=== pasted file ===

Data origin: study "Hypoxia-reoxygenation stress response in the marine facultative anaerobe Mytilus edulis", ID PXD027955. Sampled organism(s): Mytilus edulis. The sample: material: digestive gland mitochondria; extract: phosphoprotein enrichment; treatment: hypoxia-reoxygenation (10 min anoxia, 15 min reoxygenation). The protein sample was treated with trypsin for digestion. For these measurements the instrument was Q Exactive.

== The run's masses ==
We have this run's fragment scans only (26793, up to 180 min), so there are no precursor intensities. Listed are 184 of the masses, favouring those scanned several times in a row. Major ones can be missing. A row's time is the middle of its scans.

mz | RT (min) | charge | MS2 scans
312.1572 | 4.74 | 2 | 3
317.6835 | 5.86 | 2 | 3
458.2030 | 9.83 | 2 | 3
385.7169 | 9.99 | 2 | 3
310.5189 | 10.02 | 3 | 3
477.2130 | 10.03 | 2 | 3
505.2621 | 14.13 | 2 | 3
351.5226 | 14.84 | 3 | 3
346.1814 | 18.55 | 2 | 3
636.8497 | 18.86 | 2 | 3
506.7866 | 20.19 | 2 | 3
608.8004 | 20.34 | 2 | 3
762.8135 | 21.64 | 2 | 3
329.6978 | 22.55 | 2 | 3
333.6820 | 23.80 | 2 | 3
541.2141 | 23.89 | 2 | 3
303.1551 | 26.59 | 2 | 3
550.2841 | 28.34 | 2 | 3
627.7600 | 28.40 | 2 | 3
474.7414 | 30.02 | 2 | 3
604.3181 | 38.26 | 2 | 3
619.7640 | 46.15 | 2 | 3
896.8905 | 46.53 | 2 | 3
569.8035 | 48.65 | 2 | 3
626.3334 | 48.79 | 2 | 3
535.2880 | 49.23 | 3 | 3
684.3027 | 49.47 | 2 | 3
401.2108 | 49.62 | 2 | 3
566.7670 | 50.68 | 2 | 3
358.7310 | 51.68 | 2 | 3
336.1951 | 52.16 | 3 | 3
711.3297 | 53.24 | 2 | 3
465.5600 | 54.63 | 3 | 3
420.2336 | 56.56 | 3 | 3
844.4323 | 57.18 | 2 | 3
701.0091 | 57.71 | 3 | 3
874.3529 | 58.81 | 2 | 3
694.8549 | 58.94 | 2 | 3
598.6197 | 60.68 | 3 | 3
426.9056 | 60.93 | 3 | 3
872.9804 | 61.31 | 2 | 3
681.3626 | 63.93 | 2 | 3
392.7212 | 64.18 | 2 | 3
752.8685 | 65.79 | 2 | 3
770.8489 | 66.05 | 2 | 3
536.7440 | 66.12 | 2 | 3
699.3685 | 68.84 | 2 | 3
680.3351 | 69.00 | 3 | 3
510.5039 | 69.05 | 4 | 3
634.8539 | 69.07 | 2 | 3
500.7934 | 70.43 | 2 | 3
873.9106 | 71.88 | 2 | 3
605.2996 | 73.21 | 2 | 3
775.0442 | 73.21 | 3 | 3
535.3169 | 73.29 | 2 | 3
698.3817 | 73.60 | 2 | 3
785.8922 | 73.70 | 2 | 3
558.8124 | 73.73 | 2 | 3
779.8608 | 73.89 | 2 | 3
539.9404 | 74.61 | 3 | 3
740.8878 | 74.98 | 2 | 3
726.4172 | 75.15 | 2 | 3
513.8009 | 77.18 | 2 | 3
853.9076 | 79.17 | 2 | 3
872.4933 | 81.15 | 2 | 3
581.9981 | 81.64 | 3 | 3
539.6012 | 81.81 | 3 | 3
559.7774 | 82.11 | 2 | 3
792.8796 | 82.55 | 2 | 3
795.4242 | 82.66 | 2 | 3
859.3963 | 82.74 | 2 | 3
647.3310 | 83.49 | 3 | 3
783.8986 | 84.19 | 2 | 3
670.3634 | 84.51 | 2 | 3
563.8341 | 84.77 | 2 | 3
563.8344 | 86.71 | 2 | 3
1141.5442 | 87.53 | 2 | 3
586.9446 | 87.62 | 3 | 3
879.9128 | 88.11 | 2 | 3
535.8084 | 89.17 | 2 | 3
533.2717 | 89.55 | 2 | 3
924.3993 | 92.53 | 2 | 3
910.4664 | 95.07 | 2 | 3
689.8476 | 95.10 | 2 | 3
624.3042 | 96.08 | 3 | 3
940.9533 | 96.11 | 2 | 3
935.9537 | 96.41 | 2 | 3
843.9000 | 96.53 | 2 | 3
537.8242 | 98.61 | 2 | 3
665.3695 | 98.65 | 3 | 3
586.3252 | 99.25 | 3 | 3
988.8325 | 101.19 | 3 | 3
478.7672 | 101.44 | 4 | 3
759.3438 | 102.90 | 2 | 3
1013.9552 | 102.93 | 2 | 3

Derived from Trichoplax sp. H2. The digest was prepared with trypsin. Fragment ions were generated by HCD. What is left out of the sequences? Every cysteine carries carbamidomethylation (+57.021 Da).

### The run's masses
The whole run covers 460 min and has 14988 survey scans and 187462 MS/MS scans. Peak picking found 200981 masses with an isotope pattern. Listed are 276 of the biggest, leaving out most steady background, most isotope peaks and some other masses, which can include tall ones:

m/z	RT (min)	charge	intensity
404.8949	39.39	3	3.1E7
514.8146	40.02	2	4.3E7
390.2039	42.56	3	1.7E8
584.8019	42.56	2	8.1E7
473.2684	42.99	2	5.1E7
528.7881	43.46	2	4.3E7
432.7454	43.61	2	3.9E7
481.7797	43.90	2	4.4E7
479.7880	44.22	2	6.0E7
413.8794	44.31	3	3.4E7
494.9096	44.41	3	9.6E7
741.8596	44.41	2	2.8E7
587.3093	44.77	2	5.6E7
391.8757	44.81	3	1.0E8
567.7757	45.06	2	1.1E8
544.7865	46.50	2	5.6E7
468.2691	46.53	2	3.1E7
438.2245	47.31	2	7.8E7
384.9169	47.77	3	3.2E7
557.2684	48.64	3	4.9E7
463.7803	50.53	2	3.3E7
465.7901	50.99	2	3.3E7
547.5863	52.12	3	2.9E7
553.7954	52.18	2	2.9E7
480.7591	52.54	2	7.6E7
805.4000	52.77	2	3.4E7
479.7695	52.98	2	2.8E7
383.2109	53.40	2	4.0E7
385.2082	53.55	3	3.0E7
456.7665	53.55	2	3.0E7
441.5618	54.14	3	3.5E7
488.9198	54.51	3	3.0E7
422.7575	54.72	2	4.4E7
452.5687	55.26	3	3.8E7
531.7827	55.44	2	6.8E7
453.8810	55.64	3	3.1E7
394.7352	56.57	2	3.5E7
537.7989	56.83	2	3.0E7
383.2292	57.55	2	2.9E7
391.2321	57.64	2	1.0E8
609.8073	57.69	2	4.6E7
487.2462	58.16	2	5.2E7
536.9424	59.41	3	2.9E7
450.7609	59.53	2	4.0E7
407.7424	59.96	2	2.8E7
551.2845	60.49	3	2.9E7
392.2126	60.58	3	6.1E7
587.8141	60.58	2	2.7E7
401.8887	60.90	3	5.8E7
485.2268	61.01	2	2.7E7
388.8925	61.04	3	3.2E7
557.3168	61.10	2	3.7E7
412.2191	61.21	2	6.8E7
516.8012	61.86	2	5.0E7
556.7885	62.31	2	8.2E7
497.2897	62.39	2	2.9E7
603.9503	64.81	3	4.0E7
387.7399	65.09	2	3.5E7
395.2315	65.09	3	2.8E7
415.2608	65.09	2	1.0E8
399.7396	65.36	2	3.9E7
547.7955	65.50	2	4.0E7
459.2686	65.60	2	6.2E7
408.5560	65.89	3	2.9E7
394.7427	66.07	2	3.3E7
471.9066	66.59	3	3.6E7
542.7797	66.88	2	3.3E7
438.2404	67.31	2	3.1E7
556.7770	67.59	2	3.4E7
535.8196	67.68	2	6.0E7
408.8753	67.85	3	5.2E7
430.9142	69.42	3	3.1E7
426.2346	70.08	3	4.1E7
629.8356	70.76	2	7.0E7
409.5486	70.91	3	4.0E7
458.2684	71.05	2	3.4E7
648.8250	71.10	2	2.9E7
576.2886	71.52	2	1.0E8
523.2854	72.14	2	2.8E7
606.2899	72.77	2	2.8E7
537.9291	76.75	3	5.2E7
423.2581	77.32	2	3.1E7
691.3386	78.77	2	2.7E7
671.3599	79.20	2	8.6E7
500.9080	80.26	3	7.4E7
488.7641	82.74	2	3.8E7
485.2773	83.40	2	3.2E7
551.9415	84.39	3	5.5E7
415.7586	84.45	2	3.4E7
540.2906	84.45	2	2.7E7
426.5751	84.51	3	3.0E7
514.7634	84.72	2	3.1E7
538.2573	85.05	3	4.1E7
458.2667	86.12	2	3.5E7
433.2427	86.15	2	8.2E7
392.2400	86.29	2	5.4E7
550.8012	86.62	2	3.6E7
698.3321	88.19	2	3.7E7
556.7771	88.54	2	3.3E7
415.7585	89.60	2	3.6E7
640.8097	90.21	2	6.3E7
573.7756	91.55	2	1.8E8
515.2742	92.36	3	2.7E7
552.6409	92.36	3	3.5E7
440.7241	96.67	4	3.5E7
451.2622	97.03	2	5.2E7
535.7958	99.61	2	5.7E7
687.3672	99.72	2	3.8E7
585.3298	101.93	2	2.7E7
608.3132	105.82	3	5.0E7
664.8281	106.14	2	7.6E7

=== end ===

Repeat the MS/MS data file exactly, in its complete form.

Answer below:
Data origin: study "Hypoxia-reoxygenation stress response in the marine facultative anaerobe Mytilus edulis", ID PXD027955. Sampled organism(s): Mytilus edulis. The sample: material: digestive gland mitochondria; extract: phosphoprotein enrichment; treatment: hypoxia-reoxygenation (10 min anoxia, 15 min reoxygenation). The protein sample was treated with trypsin for digestion. For these measurements the instrument was Q Exactive.

== The run's masses ==
We have this run's fragment scans only (26793, up to 180 min), so there are no precursor intensities. Listed are 184 of the masses, favouring those scanned several times in a row. Major ones can be missing. A row's time is the middle of its scans.

mz | RT (min) | charge | MS2 scans
312.1572 | 4.74 | 2 | 3
317.6835 | 5.86 | 2 | 3
458.2030 | 9.83 | 2 | 3
385.7169 | 9.99 | 2 | 3
310.5189 | 10.02 | 3 | 3
477.2130 | 10.03 | 2 | 3
505.2621 | 14.13 | 2 | 3
351.5226 | 14.84 | 3 | 3
346.1814 | 18.55 | 2 | 3
636.8497 | 18.86 | 2 | 3
506.7866 | 20.19 | 2 | 3
608.8004 | 20.34 | 2 | 3
762.8135 | 21.64 | 2 | 3
329.6978 | 22.55 | 2 | 3
333.6820 | 23.80 | 2 | 3
541.2141 | 23.89 | 2 | 3
303.1551 | 26.59 | 2 | 3
550.2841 | 28.34 | 2 | 3
627.7600 | 28.40 | 2 | 3
474.7414 | 30.02 | 2 | 3
604.3181 | 38.26 | 2 | 3
619.7640 | 46.15 | 2 | 3
896.8905 | 46.53 | 2 | 3
569.8035 | 48.65 | 2 | 3
626.3334 | 48.79 | 2 | 3
535.2880 | 49.23 | 3 | 3
684.3027 | 49.47 | 2 | 3
401.2108 | 49.62 | 2 | 3
566.7670 | 50.68 | 2 | 3
358.7310 | 51.68 | 2 | 3
336.1951 | 52.16 | 3 | 3
711.3297 | 53.24 | 2 | 3
465.5600 | 54.63 | 3 | 3
420.2336 | 56.56 | 3 | 3
844.4323 | 57.18 | 2 | 3
701.0091 | 57.71 | 3 | 3
874.3529 | 58.81 | 2 | 3
694.8549 | 58.94 | 2 | 3
598.6197 | 60.68 | 3 | 3
426.9056 | 60.93 | 3 | 3
872.9804 | 61.31 | 2 | 3
681.3626 | 63.93 | 2 | 3
392.7212 | 64.18 | 2 | 3
752.8685 | 65.79 | 2 | 3
770.8489 | 66.05 | 2 | 3
536.7440 | 66.12 | 2 | 3
699.3685 | 68.84 | 2 | 3
680.3351 | 69.00 | 3 | 3
510.5039 | 69.05 | 4 | 3
634.8539 | 69.07 | 2 | 3
500.7934 | 70.43 | 2 | 3
873.9106 | 71.88 | 2 | 3
605.2996 | 73.21 | 2 | 3
775.0442 | 73.21 | 3 | 3
535.3169 | 73.29 | 2 | 3
698.3817 | 73.60 | 2 | 3
785.8922 | 73.70 | 2 | 3
558.8124 | 73.73 | 2 | 3
779.8608 | 73.89 | 2 | 3
539.9404 | 74.61 | 3 | 3
740.8878 | 74.98 | 2 | 3
726.4172 | 75.15 | 2 | 3
513.8009 | 77.18 | 2 | 3
853.9076 | 79.17 | 2 | 3
872.4933 | 81.15 | 2 | 3
581.9981 | 81.64 | 3 | 3
539.6012 | 81.81 | 3 | 3
559.7774 | 82.11 | 2 | 3
792.8796 | 82.55 | 2 | 3
795.4242 | 82.66 | 2 | 3
859.3963 | 82.74 | 2 | 3
647.3310 | 83.49 | 3 | 3
783.8986 | 84.19 | 2 | 3
670.3634 | 84.51 | 2 | 3
563.8341 | 84.77 | 2 | 3
563.8344 | 86.71 | 2 | 3
1141.5442 | 87.53 | 2 | 3
586.9446 | 87.62 | 3 | 3
879.9128 | 88.11 | 2 | 3
535.8084 | 89.17 | 2 | 3
533.2717 | 89.55 | 2 | 3
924.3993 | 92.53 | 2 | 3
910.4664 | 95.07 | 2 | 3
689.8476 | 95.10 | 2 | 3
624.3042 | 96.08 | 3 | 3
940.9533 | 96.11 | 2 | 3
935.9537 | 96.41 | 2 | 3
843.9000 | 96.53 | 2 | 3
537.8242 | 98.61 | 2 | 3
665.3695 | 98.65 | 3 | 3
586.3252 | 99.25 | 3 | 3
988.8325 | 101.19 | 3 | 3
478.7672 | 101.44 | 4 | 3
759.3438 | 102.90 | 2 | 3
1013.9552 | 102.93 | 2 | 3

Derived from Trichoplax sp. H2. The digest was prepared with trypsin. Fragment ions were generated by HCD. What is left out of the sequences? Every cysteine carries carbamidomethylation (+57.021 Da).

### The run's masses
The whole run covers 460 min and has 14988 survey scans and 187462 MS/MS scans. Peak picking found 200981 masses with an isotope pattern. Listed are 276 of the biggest, leaving out most steady background, most isotope peaks and some other masses, which can include tall ones:

m/z	RT (min)	charge	intensity
404.8949	39.39	3	3.1E7
514.8146	40.02	2	4.3E7
390.2039	42.56	3	1.7E8
584.8019	42.56	2	8.1E7
473.2684	42.99	2	5.1E7
528.7881	43.46	2	4.3E7
432.7454	43.61	2	3.9E7
481.7797	43.90	2	4.4E7
479.7880	44.22	2	6.0E7
413.8794	44.31	3	3.4E7
494.9096	44.41	3	9.6E7
741.8596	44.41	2	2.8E7
587.3093	44.77	2	5.6E7
391.8757	44.81	3	1.0E8
567.7757	45.06	2	1.1E8
544.7865	46.50	2	5.6E7
468.2691	46.53	2	3.1E7
438.2245	47.31	2	7.8E7
384.9169	47.77	3	3.2E7
557.2684	48.64	3	4.9E7
463.7803	50.53	2	3.3E7
465.7901	50.99	2	3.3E7
547.5863	52.12	3	2.9E7
553.7954	52.18	2	2.9E7
480.7591	52.54	2	7.6E7
805.4000	52.77	2	3.4E7
479.7695	52.98	2	2.8E7
383.2109	53.40	2	4.0E7
385.2082	53.55	3	3.0E7
456.7665	53.55	2	3.0E7
441.5618	54.14	3	3.5E7
488.9198	54.51	3	3.0E7
422.7575	54.72	2	4.4E7
452.5687	55.26	3	3.8E7
531.7827	55.44	2	6.8E7
453.8810	55.64	3	3.1E7
394.7352	56.57	2	3.5E7
537.7989	56.83	2	3.0E7
383.2292	57.55	2	2.9E7
391.2321	57.64	2	1.0E8
609.8073	57.69	2	4.6E7
487.2462	58.16	2	5.2E7
536.9424	59.41	3	2.9E7
450.7609	59.53	2	4.0E7
407.7424	59.96	2	2.8E7
551.2845	60.49	3	2.9E7
392.2126	60.58	3	6.1E7
587.8141	60.58	2	2.7E7
401.8887	60.90	3	5.8E7
485.2268	61.01	2	2.7E7
388.8925	61.04	3	3.2E7
557.3168	61.10	2	3.7E7
412.2191	61.21	2	6.8E7
516.8012	61.86	2	5.0E7
556.7885	62.31	2	8.2E7
497.2897	62.39	2	2.9E7
603.9503	64.81	3	4.0E7
387.7399	65.09	2	3.5E7
395.2315	65.09	3	2.8E7
415.2608	65.09	2	1.0E8
399.7396	65.36	2	3.9E7
547.7955	65.50	2	4.0E7
459.2686	65.60	2	6.2E7
408.5560	65.89	3	2.9E7
394.7427	66.07	2	3.3E7
471.9066	66.59	3	3.6E7
542.7797	66.88	2	3.3E7
438.2404	67.31	2	3.1E7
556.7770	67.59	2	3.4E7
535.8196	67.68	2	6.0E7
408.8753	67.85	3	5.2E7
430.9142	69.42	3	3.1E7
426.2346	70.08	3	4.1E7
629.8356	70.76	2	7.0E7
409.5486	70.91	3	4.0E7
458.2684	71.05	2	3.4E7
648.8250	71.10	2	2.9E7
576.2886	71.52	2	1.0E8
523.2854	72.14	2	2.8E7
606.2899	72.77	2	2.8E7
537.9291	76.75	3	5.2E7
423.2581	77.32	2	3.1E7
691.3386	78.77	2	2.7E7
671.3599	79.20	2	8.6E7
500.9080	80.26	3	7.4E7
488.7641	82.74	2	3.8E7
485.2773	83.40	2	3.2E7
551.9415	84.39	3	5.5E7
415.7586	84.45	2	3.4E7
540.2906	84.45	2	2.7E7
426.5751	84.51	3	3.0E7
514.7634	84.72	2	3.1E7
538.2573	85.05	3	4.1E7
458.2667	86.12	2	3.5E7
433.2427	86.15	2	8.2E7
392.2400	86.29	2	5.4E7
550.8012	86.62	2	3.6E7
698.3321	88.19	2	3.7E7
556.7771	88.54	2	3.3E7
415.7585	89.60	2	3.6E7
640.8097	90.21	2	6.3E7
573.7756	91.55	2	1.8E8
515.2742	92.36	3	2.7E7
552.6409	92.36	3	3.5E7
440.7241	96.67	4	3.5E7
451.2622	97.03	2	5.2E7
535.7958	99.61	2	5.7E7
687.3672	99.72	2	3.8E7
585.3298	101.93	2	2.7E7
608.3132	105.82	3	5.0E7
664.8281	106.14	2	7.6E7